Today, Time released its annual list of the 100 most influential people around the world. Divided into five sections – pioneers, titans, artists, leaders, and icons – Time’s list includes both the most prominent figures and those affecting change at a local level. But unlike most years – where people across different fields are highlighted – this one has a more political lean.
“These past 12 months have sharpened our edges as political debates in the US and Europe, the Middle East and Asia, turned jagged and primal and seem almost perfectly designed to divide us more deeply,” Nancy Gibbs wrote explaining how the magazine made its picks this year. “In divisive times, it’s tempting to nestle in a comfort zone, surrounded by people who look like us, think like us, pray like us, vote like us. Yet many of the men and women on this year’s list are calling us out, using the technologies that connect us to expand how we see the world.”
The list is full of controversial figures, but also many who are driving forces. Not surprisingly, Pope Francis is back for another year. But alongside the these well-known faces, we also see activists like Carmen Pérez, Jeanette Vizguerra, and Cindy Arlette Contreras Bautista get the recognition they deserve. Here are the Latinos and Latin Americans who made Time‘s list this year:
Carmen Pérez, Pioneer
Carmen Pérez made the list along with other Women’s March organizers Tamika Mallory, Bob Bland, and Linda Sarsour. “[They] had the courage to take on something big, important and urgent, and never gave up,” wrote Sen. Kirsten Gillibrand.”Because of their hard work, millions of people got off the sidelines, raised their voices and marched.”
In recent years, Demi Lovato has used her platform to speak about mental illnesses. “She has also been a public role model, unashamedly chronicling her struggles with substance abuse (she is now five years sober) and eating disorders,” Arianna Huffington wrote. “And having been bullied as a child, Demi has taken up the cause to protect other children.”
This year, Tom Pérez became the chairman of the Democratic National Committee. “Tom’s the right person to lead the world’s longest-surviving political party during a stress test of our constitutional democracy,” wrote Tim Kaine. “And he’s smart enough to see that the key to victory is the passion of everyday people.”
Last year, Pope Francis made the list as a titan, but by speaking out about the refugee crisis, this year he was better suited for the leader category. “Before being elected Pope, Francis gave a speech to his fellow Cardinals warning against becoming a “self-referential” church, rather than one that goes out of itself to the margins of society to be with those who suffer,” wrote Cardinal Blase J. Cupich. “That is where God is working in the world and where he calls us to be.”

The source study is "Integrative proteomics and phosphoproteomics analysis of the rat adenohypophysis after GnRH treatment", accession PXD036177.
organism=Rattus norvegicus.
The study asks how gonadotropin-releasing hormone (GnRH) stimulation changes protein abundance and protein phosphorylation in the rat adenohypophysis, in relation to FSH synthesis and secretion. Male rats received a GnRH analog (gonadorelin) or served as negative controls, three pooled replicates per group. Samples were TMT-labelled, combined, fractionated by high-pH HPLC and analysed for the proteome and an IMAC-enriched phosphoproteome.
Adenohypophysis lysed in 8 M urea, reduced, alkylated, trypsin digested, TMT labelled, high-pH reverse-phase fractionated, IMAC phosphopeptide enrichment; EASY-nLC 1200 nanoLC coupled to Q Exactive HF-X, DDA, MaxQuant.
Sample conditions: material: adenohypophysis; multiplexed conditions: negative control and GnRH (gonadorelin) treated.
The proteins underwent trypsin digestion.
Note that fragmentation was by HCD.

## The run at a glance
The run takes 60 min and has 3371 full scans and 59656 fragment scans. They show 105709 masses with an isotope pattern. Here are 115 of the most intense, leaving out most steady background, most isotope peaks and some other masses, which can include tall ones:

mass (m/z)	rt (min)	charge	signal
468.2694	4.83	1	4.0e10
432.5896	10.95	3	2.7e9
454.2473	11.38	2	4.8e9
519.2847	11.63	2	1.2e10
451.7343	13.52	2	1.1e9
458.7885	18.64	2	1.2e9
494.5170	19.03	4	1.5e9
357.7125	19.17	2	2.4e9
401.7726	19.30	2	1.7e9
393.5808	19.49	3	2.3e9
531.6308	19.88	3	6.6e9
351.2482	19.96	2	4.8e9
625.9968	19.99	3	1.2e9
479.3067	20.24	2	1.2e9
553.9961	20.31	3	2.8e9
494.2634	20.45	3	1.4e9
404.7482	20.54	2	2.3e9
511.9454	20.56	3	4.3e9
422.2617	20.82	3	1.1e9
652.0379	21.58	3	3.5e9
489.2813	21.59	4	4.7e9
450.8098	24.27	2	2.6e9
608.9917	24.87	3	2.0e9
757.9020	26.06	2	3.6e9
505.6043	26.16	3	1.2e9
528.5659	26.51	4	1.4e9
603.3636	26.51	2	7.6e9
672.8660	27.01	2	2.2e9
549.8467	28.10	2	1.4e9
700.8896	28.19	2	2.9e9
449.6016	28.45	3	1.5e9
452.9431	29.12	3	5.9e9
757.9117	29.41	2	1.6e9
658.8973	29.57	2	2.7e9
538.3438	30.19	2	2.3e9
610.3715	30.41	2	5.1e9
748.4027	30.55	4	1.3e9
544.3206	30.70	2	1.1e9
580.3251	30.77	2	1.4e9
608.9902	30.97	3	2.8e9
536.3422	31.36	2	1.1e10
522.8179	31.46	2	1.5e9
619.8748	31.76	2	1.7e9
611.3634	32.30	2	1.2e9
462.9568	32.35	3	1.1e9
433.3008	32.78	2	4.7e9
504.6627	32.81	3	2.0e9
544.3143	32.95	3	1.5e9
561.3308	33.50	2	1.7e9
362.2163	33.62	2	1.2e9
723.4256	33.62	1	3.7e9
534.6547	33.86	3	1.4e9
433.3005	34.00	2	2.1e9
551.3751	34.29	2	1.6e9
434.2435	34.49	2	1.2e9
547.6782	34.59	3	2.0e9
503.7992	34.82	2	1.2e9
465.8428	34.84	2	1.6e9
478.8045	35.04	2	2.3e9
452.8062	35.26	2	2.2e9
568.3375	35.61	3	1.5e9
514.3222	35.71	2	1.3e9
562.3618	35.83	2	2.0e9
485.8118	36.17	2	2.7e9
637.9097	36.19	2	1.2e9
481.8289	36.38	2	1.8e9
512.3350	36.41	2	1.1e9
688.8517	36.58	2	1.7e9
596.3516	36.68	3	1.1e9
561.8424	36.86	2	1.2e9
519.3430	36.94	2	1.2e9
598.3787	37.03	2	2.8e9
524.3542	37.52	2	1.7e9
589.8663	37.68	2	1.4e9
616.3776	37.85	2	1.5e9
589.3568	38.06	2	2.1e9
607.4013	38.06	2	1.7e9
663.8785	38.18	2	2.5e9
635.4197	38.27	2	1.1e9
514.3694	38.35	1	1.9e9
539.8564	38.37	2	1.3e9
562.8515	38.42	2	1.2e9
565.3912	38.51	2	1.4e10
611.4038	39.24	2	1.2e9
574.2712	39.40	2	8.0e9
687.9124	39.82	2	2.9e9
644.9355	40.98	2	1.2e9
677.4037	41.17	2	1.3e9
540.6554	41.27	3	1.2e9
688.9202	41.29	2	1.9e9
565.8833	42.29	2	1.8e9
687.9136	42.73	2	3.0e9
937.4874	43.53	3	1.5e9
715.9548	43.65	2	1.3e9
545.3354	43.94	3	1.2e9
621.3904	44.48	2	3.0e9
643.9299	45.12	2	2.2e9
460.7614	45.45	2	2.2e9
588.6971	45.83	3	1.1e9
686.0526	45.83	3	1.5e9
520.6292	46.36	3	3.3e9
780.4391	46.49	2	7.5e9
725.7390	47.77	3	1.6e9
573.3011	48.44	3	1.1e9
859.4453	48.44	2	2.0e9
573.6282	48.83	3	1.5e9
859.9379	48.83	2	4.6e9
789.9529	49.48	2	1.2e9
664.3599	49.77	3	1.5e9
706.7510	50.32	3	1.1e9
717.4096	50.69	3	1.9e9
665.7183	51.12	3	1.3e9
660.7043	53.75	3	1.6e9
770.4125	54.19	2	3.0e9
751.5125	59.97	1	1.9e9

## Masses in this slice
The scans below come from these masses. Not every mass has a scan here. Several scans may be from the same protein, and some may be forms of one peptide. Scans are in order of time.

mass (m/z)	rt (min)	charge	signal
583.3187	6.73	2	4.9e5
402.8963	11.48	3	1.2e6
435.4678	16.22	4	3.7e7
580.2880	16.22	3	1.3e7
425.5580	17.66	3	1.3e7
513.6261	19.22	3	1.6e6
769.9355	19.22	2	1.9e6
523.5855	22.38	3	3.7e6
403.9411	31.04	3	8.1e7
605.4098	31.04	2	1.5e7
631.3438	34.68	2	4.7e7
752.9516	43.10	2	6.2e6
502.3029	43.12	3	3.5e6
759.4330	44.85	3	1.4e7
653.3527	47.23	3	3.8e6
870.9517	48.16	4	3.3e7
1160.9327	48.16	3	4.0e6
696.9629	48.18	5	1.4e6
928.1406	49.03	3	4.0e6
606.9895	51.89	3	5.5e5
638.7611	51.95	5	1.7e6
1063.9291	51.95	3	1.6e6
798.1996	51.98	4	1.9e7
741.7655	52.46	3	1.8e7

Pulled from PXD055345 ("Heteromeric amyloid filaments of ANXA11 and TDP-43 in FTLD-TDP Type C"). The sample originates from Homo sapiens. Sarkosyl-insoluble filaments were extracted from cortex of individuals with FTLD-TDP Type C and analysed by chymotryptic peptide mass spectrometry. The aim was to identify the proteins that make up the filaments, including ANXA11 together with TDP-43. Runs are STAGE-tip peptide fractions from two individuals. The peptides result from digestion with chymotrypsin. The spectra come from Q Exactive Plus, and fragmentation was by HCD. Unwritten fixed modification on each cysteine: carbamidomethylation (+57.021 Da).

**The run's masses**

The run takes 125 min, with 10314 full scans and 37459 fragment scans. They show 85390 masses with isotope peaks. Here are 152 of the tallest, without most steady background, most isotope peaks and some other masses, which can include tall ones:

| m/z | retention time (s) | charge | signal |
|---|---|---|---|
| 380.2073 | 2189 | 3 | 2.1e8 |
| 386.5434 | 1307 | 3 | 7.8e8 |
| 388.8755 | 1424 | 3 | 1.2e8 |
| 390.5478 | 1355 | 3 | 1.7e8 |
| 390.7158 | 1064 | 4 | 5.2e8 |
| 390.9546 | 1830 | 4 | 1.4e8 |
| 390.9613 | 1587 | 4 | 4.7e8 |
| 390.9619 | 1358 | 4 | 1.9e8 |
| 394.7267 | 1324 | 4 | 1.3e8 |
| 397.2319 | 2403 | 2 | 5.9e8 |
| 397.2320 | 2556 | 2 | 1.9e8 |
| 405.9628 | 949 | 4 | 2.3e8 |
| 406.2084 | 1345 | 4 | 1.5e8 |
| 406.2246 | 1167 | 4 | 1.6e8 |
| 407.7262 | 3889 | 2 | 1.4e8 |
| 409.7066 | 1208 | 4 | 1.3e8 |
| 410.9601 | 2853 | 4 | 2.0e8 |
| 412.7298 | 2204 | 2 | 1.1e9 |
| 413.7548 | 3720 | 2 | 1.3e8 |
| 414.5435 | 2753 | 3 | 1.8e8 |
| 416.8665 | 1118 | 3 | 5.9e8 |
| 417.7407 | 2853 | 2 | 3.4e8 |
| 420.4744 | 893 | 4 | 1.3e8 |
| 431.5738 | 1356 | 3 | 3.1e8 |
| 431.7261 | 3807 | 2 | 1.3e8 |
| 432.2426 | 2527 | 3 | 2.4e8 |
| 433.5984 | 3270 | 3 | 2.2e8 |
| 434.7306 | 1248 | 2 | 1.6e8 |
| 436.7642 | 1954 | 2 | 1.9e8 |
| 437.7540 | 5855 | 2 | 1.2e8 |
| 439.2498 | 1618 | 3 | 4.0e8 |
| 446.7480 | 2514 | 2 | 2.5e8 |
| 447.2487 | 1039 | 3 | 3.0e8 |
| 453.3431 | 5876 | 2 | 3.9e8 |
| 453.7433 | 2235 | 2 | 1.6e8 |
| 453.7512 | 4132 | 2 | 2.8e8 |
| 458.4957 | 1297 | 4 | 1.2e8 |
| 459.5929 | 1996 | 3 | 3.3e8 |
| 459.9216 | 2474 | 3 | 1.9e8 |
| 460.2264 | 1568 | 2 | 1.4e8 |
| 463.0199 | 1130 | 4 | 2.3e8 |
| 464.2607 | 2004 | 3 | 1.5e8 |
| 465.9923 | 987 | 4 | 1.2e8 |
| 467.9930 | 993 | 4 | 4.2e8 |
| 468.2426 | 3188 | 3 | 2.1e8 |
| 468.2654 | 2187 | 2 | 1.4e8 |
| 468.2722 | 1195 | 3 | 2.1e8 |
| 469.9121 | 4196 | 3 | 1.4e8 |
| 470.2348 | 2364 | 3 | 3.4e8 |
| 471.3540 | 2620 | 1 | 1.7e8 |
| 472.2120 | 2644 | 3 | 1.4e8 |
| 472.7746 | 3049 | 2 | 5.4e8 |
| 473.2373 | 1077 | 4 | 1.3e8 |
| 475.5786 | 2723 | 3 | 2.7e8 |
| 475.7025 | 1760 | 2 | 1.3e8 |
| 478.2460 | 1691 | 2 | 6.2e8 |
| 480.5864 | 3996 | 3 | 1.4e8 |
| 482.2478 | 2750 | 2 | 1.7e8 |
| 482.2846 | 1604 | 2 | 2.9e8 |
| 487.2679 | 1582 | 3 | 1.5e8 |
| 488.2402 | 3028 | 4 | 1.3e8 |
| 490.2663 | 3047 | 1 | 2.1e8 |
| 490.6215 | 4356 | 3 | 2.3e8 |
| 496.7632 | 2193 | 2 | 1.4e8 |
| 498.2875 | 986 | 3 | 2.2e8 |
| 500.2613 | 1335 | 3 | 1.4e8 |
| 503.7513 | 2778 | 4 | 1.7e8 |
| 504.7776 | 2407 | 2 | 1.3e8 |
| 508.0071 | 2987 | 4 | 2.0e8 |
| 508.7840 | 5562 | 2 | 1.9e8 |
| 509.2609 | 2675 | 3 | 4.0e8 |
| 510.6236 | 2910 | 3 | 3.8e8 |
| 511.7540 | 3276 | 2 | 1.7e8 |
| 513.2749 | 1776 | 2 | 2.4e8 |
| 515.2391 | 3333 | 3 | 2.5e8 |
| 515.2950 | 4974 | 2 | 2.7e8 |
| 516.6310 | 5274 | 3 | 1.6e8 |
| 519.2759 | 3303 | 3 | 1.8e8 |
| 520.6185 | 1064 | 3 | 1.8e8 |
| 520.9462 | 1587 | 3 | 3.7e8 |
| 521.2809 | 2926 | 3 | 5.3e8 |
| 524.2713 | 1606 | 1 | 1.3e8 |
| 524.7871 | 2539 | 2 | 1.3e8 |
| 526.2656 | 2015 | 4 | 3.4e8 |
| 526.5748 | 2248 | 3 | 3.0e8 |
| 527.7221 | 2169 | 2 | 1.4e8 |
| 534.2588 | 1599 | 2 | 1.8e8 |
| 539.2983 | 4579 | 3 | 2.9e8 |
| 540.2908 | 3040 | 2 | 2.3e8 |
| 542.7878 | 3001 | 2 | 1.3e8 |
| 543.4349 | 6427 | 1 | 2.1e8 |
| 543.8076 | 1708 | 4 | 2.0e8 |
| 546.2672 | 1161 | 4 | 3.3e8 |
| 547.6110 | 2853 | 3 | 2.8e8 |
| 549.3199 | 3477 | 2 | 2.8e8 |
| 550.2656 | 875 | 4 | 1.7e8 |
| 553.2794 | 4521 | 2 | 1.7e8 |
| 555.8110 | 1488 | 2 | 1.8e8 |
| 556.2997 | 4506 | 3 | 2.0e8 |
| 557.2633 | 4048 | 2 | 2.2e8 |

Last year, Colombian President Juan Manuel Santos received the Nobel Peace Prize for his role in the Colombian government’s negotiations with FARC. “While Colombia was waging a dire war against the drug cartels, Santos was looking beyond,” wrote Ingrid Betancourt. “Amid death, corruption and political divisions, I remember him saying, ‘We need to add, not subtract.'”
Immigrant rights leader Jeanette Vizguerra has fought against her own deportation for eight years, while she simultaneously contributed to the United States. She’s currently taking sanctuary in a church in Denver. “The current Administration has scapegoated immigrants, scaring Americans into believing that undocumented people like Jeanette are criminals,” America Ferrera wrote. “She came to this country not to rape, murder or sell drugs, but to create a better life for her family. She shed blood, sweat and tears to become a business owner, striving to give her children more opportunities than she had. This is not a crime. This is the American Dream.”
Last summer, Neymar led his team to Olympic gold. “A series of images I once discovered on the Internet shows me and Neymar together over a decade, from when I was at Real Madrid and he was just a young boy to today,” David Beckham wrote. “Although it does make me feel my age, it also shows the remarkable progression of a young man who at 25 is well on his way to becoming the best player in the world.”
Guatemalan Attorney General Thelma Aldana uncovered a corrupt network that led all the way to former President Otto Pérez Molina. “La Línea (the investigation that followed) sparked the biggest demonstrations ever known in Guatemala and set an important example for countries in Central America and beyond,” wrote José Carlos Ugaz.
After being dragged by her hair by her former partner, Cindy Arlette Contreras Bautista openly discussed the gender-based violence that exists in Peru. “Her case – and her willingness to speak publicly about it – helped propel thousands of women onto the streets of Lima that summer to protest gender violence,” wrote Susanna Schrobsdorff.